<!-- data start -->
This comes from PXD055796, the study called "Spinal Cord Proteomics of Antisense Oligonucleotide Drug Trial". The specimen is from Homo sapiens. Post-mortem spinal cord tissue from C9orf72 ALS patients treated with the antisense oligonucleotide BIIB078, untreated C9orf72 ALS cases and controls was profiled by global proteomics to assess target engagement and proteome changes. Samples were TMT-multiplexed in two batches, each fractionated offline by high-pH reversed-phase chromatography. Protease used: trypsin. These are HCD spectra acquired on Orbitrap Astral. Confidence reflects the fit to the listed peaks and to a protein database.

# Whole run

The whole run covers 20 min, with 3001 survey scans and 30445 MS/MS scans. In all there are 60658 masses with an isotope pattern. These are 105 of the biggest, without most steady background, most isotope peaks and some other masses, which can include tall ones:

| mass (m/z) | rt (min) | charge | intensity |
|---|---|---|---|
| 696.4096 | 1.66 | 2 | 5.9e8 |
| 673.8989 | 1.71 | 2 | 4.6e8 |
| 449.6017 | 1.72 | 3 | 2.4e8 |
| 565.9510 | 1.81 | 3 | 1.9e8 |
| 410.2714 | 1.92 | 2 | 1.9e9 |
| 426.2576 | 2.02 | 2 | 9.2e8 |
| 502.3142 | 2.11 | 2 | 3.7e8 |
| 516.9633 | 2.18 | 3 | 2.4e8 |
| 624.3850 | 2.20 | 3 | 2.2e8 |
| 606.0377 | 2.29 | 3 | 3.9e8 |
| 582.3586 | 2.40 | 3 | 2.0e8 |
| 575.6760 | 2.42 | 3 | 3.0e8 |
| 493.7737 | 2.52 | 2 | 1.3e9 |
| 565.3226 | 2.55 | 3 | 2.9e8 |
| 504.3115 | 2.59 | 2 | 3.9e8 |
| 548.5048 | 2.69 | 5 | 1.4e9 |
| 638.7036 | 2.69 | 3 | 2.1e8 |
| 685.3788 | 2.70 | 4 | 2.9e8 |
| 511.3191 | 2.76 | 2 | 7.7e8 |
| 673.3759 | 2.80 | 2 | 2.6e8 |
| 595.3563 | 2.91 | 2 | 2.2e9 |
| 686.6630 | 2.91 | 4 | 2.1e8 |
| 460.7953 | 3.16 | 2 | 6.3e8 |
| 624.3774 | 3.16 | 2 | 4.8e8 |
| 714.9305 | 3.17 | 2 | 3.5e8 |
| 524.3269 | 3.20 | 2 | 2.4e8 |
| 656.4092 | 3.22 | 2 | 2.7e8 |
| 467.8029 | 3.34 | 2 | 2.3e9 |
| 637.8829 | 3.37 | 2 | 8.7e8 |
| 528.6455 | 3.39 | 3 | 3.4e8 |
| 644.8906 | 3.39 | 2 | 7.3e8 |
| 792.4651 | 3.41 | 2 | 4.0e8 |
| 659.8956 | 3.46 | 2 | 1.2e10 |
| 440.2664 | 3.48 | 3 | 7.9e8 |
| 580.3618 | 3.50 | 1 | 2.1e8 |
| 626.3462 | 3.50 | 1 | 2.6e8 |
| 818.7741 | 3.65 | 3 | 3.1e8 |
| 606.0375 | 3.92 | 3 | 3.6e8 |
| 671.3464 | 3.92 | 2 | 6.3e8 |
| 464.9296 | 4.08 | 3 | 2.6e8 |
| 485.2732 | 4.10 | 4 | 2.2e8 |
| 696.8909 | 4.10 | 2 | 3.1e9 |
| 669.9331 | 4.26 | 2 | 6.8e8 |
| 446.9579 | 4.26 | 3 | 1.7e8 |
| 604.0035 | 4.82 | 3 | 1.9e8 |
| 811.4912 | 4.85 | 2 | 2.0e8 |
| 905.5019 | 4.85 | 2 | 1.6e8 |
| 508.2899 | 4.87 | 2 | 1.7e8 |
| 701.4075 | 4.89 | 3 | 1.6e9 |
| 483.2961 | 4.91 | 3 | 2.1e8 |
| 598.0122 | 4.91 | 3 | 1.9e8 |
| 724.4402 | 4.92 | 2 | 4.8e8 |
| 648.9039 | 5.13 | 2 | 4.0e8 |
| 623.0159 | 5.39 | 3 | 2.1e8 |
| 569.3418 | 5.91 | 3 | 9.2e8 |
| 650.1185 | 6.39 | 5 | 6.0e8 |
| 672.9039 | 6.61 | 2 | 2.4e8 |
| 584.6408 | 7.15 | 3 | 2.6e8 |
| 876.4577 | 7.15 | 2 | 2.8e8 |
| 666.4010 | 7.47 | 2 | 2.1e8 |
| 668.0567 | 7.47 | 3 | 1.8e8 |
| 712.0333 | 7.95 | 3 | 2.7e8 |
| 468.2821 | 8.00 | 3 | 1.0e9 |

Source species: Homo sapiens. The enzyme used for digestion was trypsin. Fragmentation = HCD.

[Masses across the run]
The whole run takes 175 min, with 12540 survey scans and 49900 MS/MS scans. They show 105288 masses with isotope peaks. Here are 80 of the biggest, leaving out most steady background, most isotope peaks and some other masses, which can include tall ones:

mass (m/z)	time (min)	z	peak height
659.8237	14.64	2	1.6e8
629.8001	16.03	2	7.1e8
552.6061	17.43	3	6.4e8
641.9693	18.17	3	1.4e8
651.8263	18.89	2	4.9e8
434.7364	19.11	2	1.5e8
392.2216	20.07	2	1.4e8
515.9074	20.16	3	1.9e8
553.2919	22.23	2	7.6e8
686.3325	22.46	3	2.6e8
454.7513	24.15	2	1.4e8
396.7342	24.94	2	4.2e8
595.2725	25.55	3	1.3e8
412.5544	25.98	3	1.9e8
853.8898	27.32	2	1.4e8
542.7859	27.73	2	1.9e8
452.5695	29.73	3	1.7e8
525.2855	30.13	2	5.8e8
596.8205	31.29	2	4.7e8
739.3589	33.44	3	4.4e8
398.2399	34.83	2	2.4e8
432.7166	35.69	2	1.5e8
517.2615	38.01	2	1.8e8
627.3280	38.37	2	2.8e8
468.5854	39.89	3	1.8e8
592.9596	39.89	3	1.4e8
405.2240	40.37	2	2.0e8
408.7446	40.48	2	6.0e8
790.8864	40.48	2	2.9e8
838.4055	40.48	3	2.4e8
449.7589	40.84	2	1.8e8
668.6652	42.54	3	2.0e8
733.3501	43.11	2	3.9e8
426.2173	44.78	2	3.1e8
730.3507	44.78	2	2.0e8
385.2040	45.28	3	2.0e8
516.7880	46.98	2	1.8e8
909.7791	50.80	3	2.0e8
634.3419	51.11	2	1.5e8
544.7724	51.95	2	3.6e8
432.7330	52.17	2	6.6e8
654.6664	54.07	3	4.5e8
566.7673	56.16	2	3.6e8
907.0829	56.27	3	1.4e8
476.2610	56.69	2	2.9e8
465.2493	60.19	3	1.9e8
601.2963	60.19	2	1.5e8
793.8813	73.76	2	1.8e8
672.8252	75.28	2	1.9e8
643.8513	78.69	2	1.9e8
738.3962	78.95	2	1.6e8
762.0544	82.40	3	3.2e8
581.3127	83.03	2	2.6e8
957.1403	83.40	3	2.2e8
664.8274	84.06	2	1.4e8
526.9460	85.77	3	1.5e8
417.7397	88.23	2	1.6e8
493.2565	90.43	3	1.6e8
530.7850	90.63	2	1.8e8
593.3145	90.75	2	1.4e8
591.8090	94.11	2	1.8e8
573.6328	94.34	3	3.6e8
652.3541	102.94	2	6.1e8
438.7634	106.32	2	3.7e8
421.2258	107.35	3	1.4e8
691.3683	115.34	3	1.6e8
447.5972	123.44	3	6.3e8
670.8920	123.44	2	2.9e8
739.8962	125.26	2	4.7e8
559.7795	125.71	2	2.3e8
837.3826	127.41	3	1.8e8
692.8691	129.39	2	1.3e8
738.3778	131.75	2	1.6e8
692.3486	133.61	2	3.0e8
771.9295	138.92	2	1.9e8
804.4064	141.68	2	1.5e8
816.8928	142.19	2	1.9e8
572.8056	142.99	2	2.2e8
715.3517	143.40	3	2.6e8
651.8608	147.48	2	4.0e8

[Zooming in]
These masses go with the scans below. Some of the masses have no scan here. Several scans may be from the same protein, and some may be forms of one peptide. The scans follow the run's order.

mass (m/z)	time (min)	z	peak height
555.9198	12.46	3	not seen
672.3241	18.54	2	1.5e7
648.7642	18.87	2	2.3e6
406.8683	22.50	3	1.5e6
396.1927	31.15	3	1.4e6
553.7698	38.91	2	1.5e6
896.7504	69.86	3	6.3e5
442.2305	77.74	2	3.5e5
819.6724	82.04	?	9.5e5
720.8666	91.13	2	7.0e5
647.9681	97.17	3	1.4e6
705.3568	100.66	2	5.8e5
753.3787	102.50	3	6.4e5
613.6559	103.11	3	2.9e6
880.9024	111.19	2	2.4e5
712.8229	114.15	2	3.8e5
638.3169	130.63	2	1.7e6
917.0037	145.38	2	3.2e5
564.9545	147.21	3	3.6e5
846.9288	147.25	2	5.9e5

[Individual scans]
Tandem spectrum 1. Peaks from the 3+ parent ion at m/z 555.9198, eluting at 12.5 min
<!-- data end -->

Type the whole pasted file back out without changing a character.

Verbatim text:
This comes from PXD055796, the study called "Spinal Cord Proteomics of Antisense Oligonucleotide Drug Trial". The specimen is from Homo sapiens. Post-mortem spinal cord tissue from C9orf72 ALS patients treated with the antisense oligonucleotide BIIB078, untreated C9orf72 ALS cases and controls was profiled by global proteomics to assess target engagement and proteome changes. Samples were TMT-multiplexed in two batches, each fractionated offline by high-pH reversed-phase chromatography. Protease used: trypsin. These are HCD spectra acquired on Orbitrap Astral. Confidence reflects the fit to the listed peaks and to a protein database.

# Whole run

The whole run covers 20 min, with 3001 survey scans and 30445 MS/MS scans. In all there are 60658 masses with an isotope pattern. These are 105 of the biggest, without most steady background, most isotope peaks and some other masses, which can include tall ones:

| mass (m/z) | rt (min) | charge | intensity |
|---|---|---|---|
| 696.4096 | 1.66 | 2 | 5.9e8 |
| 673.8989 | 1.71 | 2 | 4.6e8 |
| 449.6017 | 1.72 | 3 | 2.4e8 |
| 565.9510 | 1.81 | 3 | 1.9e8 |
| 410.2714 | 1.92 | 2 | 1.9e9 |
| 426.2576 | 2.02 | 2 | 9.2e8 |
| 502.3142 | 2.11 | 2 | 3.7e8 |
| 516.9633 | 2.18 | 3 | 2.4e8 |
| 624.3850 | 2.20 | 3 | 2.2e8 |
| 606.0377 | 2.29 | 3 | 3.9e8 |
| 582.3586 | 2.40 | 3 | 2.0e8 |
| 575.6760 | 2.42 | 3 | 3.0e8 |
| 493.7737 | 2.52 | 2 | 1.3e9 |
| 565.3226 | 2.55 | 3 | 2.9e8 |
| 504.3115 | 2.59 | 2 | 3.9e8 |
| 548.5048 | 2.69 | 5 | 1.4e9 |
| 638.7036 | 2.69 | 3 | 2.1e8 |
| 685.3788 | 2.70 | 4 | 2.9e8 |
| 511.3191 | 2.76 | 2 | 7.7e8 |
| 673.3759 | 2.80 | 2 | 2.6e8 |
| 595.3563 | 2.91 | 2 | 2.2e9 |
| 686.6630 | 2.91 | 4 | 2.1e8 |
| 460.7953 | 3.16 | 2 | 6.3e8 |
| 624.3774 | 3.16 | 2 | 4.8e8 |
| 714.9305 | 3.17 | 2 | 3.5e8 |
| 524.3269 | 3.20 | 2 | 2.4e8 |
| 656.4092 | 3.22 | 2 | 2.7e8 |
| 467.8029 | 3.34 | 2 | 2.3e9 |
| 637.8829 | 3.37 | 2 | 8.7e8 |
| 528.6455 | 3.39 | 3 | 3.4e8 |
| 644.8906 | 3.39 | 2 | 7.3e8 |
| 792.4651 | 3.41 | 2 | 4.0e8 |
| 659.8956 | 3.46 | 2 | 1.2e10 |
| 440.2664 | 3.48 | 3 | 7.9e8 |
| 580.3618 | 3.50 | 1 | 2.1e8 |
| 626.3462 | 3.50 | 1 | 2.6e8 |
| 818.7741 | 3.65 | 3 | 3.1e8 |
| 606.0375 | 3.92 | 3 | 3.6e8 |
| 671.3464 | 3.92 | 2 | 6.3e8 |
| 464.9296 | 4.08 | 3 | 2.6e8 |
| 485.2732 | 4.10 | 4 | 2.2e8 |
| 696.8909 | 4.10 | 2 | 3.1e9 |
| 669.9331 | 4.26 | 2 | 6.8e8 |
| 446.9579 | 4.26 | 3 | 1.7e8 |
| 604.0035 | 4.82 | 3 | 1.9e8 |
| 811.4912 | 4.85 | 2 | 2.0e8 |
| 905.5019 | 4.85 | 2 | 1.6e8 |
| 508.2899 | 4.87 | 2 | 1.7e8 |
| 701.4075 | 4.89 | 3 | 1.6e9 |
| 483.2961 | 4.91 | 3 | 2.1e8 |
| 598.0122 | 4.91 | 3 | 1.9e8 |
| 724.4402 | 4.92 | 2 | 4.8e8 |
| 648.9039 | 5.13 | 2 | 4.0e8 |
| 623.0159 | 5.39 | 3 | 2.1e8 |
| 569.3418 | 5.91 | 3 | 9.2e8 |
| 650.1185 | 6.39 | 5 | 6.0e8 |
| 672.9039 | 6.61 | 2 | 2.4e8 |
| 584.6408 | 7.15 | 3 | 2.6e8 |
| 876.4577 | 7.15 | 2 | 2.8e8 |
| 666.4010 | 7.47 | 2 | 2.1e8 |
| 668.0567 | 7.47 | 3 | 1.8e8 |
| 712.0333 | 7.95 | 3 | 2.7e8 |
| 468.2821 | 8.00 | 3 | 1.0e9 |

Source species: Homo sapiens. The enzyme used for digestion was trypsin. Fragmentation = HCD.

[Masses across the run]
The whole run takes 175 min, with 12540 survey scans and 49900 MS/MS scans. They show 105288 masses with isotope peaks. Here are 80 of the biggest, leaving out most steady background, most isotope peaks and some other masses, which can include tall ones:

mass (m/z)	time (min)	z	peak height
659.8237	14.64	2	1.6e8
629.8001	16.03	2	7.1e8
552.6061	17.43	3	6.4e8
641.9693	18.17	3	1.4e8
651.8263	18.89	2	4.9e8
434.7364	19.11	2	1.5e8
392.2216	20.07	2	1.4e8
515.9074	20.16	3	1.9e8
553.2919	22.23	2	7.6e8
686.3325	22.46	3	2.6e8
454.7513	24.15	2	1.4e8
396.7342	24.94	2	4.2e8
595.2725	25.55	3	1.3e8
412.5544	25.98	3	1.9e8
853.8898	27.32	2	1.4e8
542.7859	27.73	2	1.9e8
452.5695	29.73	3	1.7e8
525.2855	30.13	2	5.8e8
596.8205	31.29	2	4.7e8
739.3589	33.44	3	4.4e8
398.2399	34.83	2	2.4e8
432.7166	35.69	2	1.5e8
517.2615	38.01	2	1.8e8
627.3280	38.37	2	2.8e8
468.5854	39.89	3	1.8e8
592.9596	39.89	3	1.4e8
405.2240	40.37	2	2.0e8
408.7446	40.48	2	6.0e8
790.8864	40.48	2	2.9e8
838.4055	40.48	3	2.4e8
449.7589	40.84	2	1.8e8
668.6652	42.54	3	2.0e8
733.3501	43.11	2	3.9e8
426.2173	44.78	2	3.1e8
730.3507	44.78	2	2.0e8
385.2040	45.28	3	2.0e8
516.7880	46.98	2	1.8e8
909.7791	50.80	3	2.0e8
634.3419	51.11	2	1.5e8
544.7724	51.95	2	3.6e8
432.7330	52.17	2	6.6e8
654.6664	54.07	3	4.5e8
566.7673	56.16	2	3.6e8
907.0829	56.27	3	1.4e8
476.2610	56.69	2	2.9e8
465.2493	60.19	3	1.9e8
601.2963	60.19	2	1.5e8
793.8813	73.76	2	1.8e8
672.8252	75.28	2	1.9e8
643.8513	78.69	2	1.9e8
738.3962	78.95	2	1.6e8
762.0544	82.40	3	3.2e8
581.3127	83.03	2	2.6e8
957.1403	83.40	3	2.2e8
664.8274	84.06	2	1.4e8
526.9460	85.77	3	1.5e8
417.7397	88.23	2	1.6e8
493.2565	90.43	3	1.6e8
530.7850	90.63	2	1.8e8
593.3145	90.75	2	1.4e8
591.8090	94.11	2	1.8e8
573.6328	94.34	3	3.6e8
652.3541	102.94	2	6.1e8
438.7634	106.32	2	3.7e8
421.2258	107.35	3	1.4e8
691.3683	115.34	3	1.6e8
447.5972	123.44	3	6.3e8
670.8920	123.44	2	2.9e8
739.8962	125.26	2	4.7e8
559.7795	125.71	2	2.3e8
837.3826	127.41	3	1.8e8
692.8691	129.39	2	1.3e8
738.3778	131.75	2	1.6e8
692.3486	133.61	2	3.0e8
771.9295	138.92	2	1.9e8
804.4064	141.68	2	1.5e8
816.8928	142.19	2	1.9e8
572.8056	142.99	2	2.2e8
715.3517	143.40	3	2.6e8
651.8608	147.48	2	4.0e8

[Zooming in]
These masses go with the scans below. Some of the masses have no scan here. Several scans may be from the same protein, and some may be forms of one peptide. The scans follow the run's order.

mass (m/z)	time (min)	z	peak height
555.9198	12.46	3	not seen
672.3241	18.54	2	1.5e7
648.7642	18.87	2	2.3e6
406.8683	22.50	3	1.5e6
396.1927	31.15	3	1.4e6
553.7698	38.91	2	1.5e6
896.7504	69.86	3	6.3e5
442.2305	77.74	2	3.5e5
819.6724	82.04	?	9.5e5
720.8666	91.13	2	7.0e5
647.9681	97.17	3	1.4e6
705.3568	100.66	2	5.8e5
753.3787	102.50	3	6.4e5
613.6559	103.11	3	2.9e6
880.9024	111.19	2	2.4e5
712.8229	114.15	2	3.8e5
638.3169	130.63	2	1.7e6
917.0037	145.38	2	3.2e5
564.9545	147.21	3	3.6e5
846.9288	147.25	2	5.9e5

[Individual scans]
Tandem spectrum 1. Peaks from the 3+ parent ion at m/z 555.9198, eluting at 12.5 min